Billclo, I was talking about an injury to one of the suspects, which according to MacPherson, was what spurred the FBI meeting. Here is a specific description from the link you provided at Firearms Tactical: "As Platt crawled through the passenger side window, one of Dove’s 9mm bullets hit his right upper arm, just above the inside crook of the elbow. According to Dr. Anderson, the bullet passed under the bone, through the deltoid, triceps and teres major muscles, and severed the brachial arteries and veins. The bullet exited the inner side of his upper arm near the armpit, penetrated his chest between the fifth and sixth ribs, and passed almost completely through the right lung before stopping. The bullet came to a rest about an inch short of penetrating the wall of the heart." In regards to the injuries you speak of...I read the entire description of the Miami shootout, and could not find any part of it that suggested premature fragmentation in the FBI agents. The Mini-14 which the suspects used has an 18.5" barrel and thus will produce muzzle velocity around 3000 fps, like an M16. It would not be possible for this to fragment in the hand as you suggest. It would not fragment until passing at least a couple inches, more likely 3 or 4 inches. If fragmentation were to be retarded, this would cause more drastic problems. Most important is the ability to fragment in a direct torso shot. The fragmentation of the .223 is largely contained within the average torso. If the fragmentation range were to be retarded it would reduce the permanent cavity displacement to the more typical unobstructed torso shot. But I don't see any evidence to the end that twist rates would affect fragmentation range. "Additional rotation beyond that needed to keep the bullet straight in air appears to have little or no effect on the projectile's behaviour in tissue." - Martin Fackler If Fackler isn't the expert, I don't know who is. But honestly, where did you hear that the twist rate was causing fragmentation to occur sooner? No offense but it sounds like a load of bull. About the M855 fragmenting later than the M193, I do agree with that part.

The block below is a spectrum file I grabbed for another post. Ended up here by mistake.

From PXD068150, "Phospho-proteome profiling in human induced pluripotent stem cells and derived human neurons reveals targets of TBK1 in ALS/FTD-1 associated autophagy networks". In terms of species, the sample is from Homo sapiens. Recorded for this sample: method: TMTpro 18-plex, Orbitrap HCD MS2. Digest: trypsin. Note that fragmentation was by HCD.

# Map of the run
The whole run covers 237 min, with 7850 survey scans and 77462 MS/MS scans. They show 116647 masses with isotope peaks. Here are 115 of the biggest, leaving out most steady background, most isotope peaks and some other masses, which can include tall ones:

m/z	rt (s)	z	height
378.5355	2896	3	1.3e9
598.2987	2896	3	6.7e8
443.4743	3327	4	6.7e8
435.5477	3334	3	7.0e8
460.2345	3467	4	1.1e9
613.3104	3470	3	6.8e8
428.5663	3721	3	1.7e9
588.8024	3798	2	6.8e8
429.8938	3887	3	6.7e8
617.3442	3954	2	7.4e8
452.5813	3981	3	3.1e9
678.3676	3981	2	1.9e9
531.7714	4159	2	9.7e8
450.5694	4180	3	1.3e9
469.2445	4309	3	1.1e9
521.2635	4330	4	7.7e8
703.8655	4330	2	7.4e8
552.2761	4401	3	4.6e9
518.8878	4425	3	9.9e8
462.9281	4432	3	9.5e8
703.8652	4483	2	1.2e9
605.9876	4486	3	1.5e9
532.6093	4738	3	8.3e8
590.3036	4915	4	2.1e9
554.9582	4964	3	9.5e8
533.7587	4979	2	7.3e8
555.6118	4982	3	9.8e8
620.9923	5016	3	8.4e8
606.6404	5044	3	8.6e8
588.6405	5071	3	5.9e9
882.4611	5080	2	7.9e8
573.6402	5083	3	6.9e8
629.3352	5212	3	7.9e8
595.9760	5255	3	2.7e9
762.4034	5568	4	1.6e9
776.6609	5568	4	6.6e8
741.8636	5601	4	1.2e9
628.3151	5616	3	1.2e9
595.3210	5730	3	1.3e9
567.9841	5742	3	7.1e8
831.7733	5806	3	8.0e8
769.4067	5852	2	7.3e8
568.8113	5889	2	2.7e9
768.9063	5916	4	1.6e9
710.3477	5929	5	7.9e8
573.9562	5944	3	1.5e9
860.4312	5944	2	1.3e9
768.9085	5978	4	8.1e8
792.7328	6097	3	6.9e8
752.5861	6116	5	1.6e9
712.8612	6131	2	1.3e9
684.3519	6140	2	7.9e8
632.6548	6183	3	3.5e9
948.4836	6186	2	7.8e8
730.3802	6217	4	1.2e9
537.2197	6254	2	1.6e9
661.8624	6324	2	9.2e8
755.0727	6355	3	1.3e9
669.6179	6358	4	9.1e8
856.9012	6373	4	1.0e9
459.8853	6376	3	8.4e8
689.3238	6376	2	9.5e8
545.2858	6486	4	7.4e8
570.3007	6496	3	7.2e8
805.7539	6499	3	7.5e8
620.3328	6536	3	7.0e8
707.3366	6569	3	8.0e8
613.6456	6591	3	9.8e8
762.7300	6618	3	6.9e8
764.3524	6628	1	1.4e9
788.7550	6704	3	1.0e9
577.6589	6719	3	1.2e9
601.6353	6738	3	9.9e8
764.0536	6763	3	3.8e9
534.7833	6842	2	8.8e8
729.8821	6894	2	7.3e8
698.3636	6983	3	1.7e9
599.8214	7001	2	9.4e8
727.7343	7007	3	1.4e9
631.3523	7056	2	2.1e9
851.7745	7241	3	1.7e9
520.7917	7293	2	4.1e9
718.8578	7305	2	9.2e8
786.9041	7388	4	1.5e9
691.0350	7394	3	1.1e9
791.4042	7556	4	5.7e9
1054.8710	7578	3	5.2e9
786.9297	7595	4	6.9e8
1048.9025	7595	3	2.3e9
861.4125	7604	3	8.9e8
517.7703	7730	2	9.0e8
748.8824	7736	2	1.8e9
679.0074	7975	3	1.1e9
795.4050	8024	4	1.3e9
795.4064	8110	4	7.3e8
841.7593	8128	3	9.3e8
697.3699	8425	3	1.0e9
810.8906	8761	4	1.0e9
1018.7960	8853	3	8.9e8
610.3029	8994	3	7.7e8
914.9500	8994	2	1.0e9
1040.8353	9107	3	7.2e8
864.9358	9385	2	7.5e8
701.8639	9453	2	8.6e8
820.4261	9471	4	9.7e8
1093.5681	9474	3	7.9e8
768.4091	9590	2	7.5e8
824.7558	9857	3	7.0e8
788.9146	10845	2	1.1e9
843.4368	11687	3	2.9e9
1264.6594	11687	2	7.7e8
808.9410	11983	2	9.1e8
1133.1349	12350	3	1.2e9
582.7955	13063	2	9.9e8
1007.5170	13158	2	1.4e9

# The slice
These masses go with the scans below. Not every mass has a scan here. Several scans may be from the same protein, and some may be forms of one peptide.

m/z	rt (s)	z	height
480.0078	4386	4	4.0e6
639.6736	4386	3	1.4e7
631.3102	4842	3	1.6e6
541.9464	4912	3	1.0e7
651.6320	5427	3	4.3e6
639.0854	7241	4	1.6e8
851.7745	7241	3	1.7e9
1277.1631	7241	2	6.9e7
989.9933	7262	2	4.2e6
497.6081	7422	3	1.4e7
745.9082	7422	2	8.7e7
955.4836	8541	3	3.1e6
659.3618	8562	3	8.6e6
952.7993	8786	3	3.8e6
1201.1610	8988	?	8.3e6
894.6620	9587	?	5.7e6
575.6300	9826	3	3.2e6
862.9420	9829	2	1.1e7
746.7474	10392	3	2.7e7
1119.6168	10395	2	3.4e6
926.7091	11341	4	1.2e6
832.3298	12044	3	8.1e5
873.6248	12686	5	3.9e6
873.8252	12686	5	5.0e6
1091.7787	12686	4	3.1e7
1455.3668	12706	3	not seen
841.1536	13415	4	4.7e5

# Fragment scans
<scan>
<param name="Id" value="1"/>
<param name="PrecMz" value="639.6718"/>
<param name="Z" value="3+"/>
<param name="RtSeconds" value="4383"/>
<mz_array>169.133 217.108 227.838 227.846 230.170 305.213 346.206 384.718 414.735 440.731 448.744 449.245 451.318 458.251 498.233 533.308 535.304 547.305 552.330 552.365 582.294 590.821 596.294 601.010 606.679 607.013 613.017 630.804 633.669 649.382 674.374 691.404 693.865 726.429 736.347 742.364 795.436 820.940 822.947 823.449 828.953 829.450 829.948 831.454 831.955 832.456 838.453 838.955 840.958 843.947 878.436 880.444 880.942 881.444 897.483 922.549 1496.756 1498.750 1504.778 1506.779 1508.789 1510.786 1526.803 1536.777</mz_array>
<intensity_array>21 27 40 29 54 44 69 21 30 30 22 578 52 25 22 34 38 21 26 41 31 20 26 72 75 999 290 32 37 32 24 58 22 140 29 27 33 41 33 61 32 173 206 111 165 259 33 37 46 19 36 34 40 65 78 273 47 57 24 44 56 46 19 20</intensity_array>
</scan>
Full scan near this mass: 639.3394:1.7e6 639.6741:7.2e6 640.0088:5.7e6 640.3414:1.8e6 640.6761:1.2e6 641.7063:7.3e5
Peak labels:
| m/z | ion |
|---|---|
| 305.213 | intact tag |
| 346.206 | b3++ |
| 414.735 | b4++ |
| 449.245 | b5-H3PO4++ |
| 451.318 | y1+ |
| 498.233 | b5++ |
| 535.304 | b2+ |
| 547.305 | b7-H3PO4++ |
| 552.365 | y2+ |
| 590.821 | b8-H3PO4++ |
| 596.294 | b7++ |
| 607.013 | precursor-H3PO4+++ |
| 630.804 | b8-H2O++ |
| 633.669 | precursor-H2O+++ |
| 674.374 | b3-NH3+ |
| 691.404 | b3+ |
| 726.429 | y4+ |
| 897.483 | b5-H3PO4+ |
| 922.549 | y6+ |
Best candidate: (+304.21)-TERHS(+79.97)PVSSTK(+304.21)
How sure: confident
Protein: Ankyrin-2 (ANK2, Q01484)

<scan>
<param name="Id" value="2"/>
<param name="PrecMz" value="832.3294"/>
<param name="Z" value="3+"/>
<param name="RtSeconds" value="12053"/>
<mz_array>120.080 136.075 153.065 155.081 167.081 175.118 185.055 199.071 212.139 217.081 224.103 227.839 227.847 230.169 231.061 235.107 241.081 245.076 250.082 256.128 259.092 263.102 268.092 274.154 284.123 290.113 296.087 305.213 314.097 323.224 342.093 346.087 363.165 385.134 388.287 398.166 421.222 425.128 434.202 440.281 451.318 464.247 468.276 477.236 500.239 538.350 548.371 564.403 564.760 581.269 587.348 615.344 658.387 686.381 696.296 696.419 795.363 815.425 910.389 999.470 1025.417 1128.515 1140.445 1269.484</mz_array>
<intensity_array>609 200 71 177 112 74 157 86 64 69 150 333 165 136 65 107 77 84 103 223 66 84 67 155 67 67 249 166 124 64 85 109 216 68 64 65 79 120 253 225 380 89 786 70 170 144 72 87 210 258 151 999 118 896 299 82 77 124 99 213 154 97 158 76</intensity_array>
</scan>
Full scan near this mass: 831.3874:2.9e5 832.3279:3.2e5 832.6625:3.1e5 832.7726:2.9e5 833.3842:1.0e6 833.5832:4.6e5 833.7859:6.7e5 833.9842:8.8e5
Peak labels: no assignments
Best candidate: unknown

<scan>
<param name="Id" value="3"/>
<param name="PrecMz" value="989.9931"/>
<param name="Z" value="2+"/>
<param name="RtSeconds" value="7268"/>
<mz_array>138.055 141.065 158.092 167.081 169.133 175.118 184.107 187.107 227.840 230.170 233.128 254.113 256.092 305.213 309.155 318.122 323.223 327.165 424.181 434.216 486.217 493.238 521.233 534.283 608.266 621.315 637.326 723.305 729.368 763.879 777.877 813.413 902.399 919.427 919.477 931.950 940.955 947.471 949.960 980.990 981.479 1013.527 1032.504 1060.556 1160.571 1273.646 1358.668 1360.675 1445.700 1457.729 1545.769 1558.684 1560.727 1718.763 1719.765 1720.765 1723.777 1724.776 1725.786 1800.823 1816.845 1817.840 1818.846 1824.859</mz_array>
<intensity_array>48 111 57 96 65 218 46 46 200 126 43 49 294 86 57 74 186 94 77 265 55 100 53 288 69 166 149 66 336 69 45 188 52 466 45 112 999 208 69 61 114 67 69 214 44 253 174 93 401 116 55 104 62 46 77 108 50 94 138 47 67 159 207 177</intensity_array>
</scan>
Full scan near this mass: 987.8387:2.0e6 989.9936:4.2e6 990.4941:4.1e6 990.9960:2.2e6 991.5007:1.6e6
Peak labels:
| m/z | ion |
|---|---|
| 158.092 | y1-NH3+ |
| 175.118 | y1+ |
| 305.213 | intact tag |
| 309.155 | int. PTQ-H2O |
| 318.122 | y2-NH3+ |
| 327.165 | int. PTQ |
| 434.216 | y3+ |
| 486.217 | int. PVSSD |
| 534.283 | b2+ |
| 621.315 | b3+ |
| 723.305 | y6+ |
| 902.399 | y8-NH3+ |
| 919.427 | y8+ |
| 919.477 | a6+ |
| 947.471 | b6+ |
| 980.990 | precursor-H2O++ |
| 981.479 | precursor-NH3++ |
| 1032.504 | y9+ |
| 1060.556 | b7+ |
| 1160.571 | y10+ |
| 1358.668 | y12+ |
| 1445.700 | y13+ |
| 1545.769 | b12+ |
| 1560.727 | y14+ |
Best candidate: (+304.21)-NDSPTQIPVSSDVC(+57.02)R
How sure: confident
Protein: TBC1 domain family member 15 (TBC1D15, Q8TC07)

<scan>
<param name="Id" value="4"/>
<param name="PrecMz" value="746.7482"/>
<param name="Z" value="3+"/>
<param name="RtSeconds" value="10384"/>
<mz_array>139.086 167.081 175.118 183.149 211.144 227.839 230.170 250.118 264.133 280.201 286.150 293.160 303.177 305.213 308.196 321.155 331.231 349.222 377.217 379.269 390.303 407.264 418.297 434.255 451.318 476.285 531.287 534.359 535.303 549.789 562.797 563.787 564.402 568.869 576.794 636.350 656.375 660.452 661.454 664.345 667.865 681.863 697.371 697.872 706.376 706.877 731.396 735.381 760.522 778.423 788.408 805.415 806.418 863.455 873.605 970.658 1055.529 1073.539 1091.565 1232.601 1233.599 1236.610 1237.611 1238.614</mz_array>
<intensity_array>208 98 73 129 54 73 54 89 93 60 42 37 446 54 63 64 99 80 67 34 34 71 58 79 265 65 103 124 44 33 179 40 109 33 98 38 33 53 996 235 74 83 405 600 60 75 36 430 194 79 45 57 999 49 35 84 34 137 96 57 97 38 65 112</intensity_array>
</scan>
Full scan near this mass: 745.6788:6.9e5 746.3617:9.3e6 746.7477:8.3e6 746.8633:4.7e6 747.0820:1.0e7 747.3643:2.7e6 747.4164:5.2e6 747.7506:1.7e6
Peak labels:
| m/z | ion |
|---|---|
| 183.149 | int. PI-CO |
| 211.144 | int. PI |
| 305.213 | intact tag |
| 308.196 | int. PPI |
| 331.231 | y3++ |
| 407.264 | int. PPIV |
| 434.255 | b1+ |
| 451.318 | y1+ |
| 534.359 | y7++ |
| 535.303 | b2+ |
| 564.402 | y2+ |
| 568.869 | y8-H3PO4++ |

Link Posted: 11/15/2003 11:15:56 PM EDT
Just going on what I heard years ago. You know how it is, you hear something, but can't recall where it was, but it sticks with you. I'm glad to hear that my previous belief was incorrect. Cool. Now I can get a 1/7 with no worries. :) Thanks for the info, guys.
Link Posted: 11/16/2003 4:30:32 PM EDT
stuh505, well put! I'm building up a supply of q3131a for my 1/7 and I feel just all the more better now. It's a heck of a lot cheaper than the heavy stuff. Plus, in 5.56 chamber, I'm hoping it may help accuracy.
Link Posted: 11/17/2003 2:02:26 AM EDT
[Last Edit: 11/17/2003 2:03:14 AM EDT by DevL]
SS109 fragemnts more than M193 going through multiple intermediate barriers and would actually be a better choice if you were concerned with over penetration in a house. Its a poor barrier solution when you want terminal effects on the other side of the barrier. No though was given to the terminal effects of M855 or the SS109 bullet. You have jacket and penetrator seperation after passing through barriers and end with with very little weight making its way to the target. If you want penetration get a Trophy Bonded Bear Claw.
Link Posted: 11/18/2003 6:10:41 AM EDT
My 1/7 ROCKS! Its a 20" and I shoot M193-Q3131A. Must say it is very accurate, and a 16" 1/7 is on my wish list.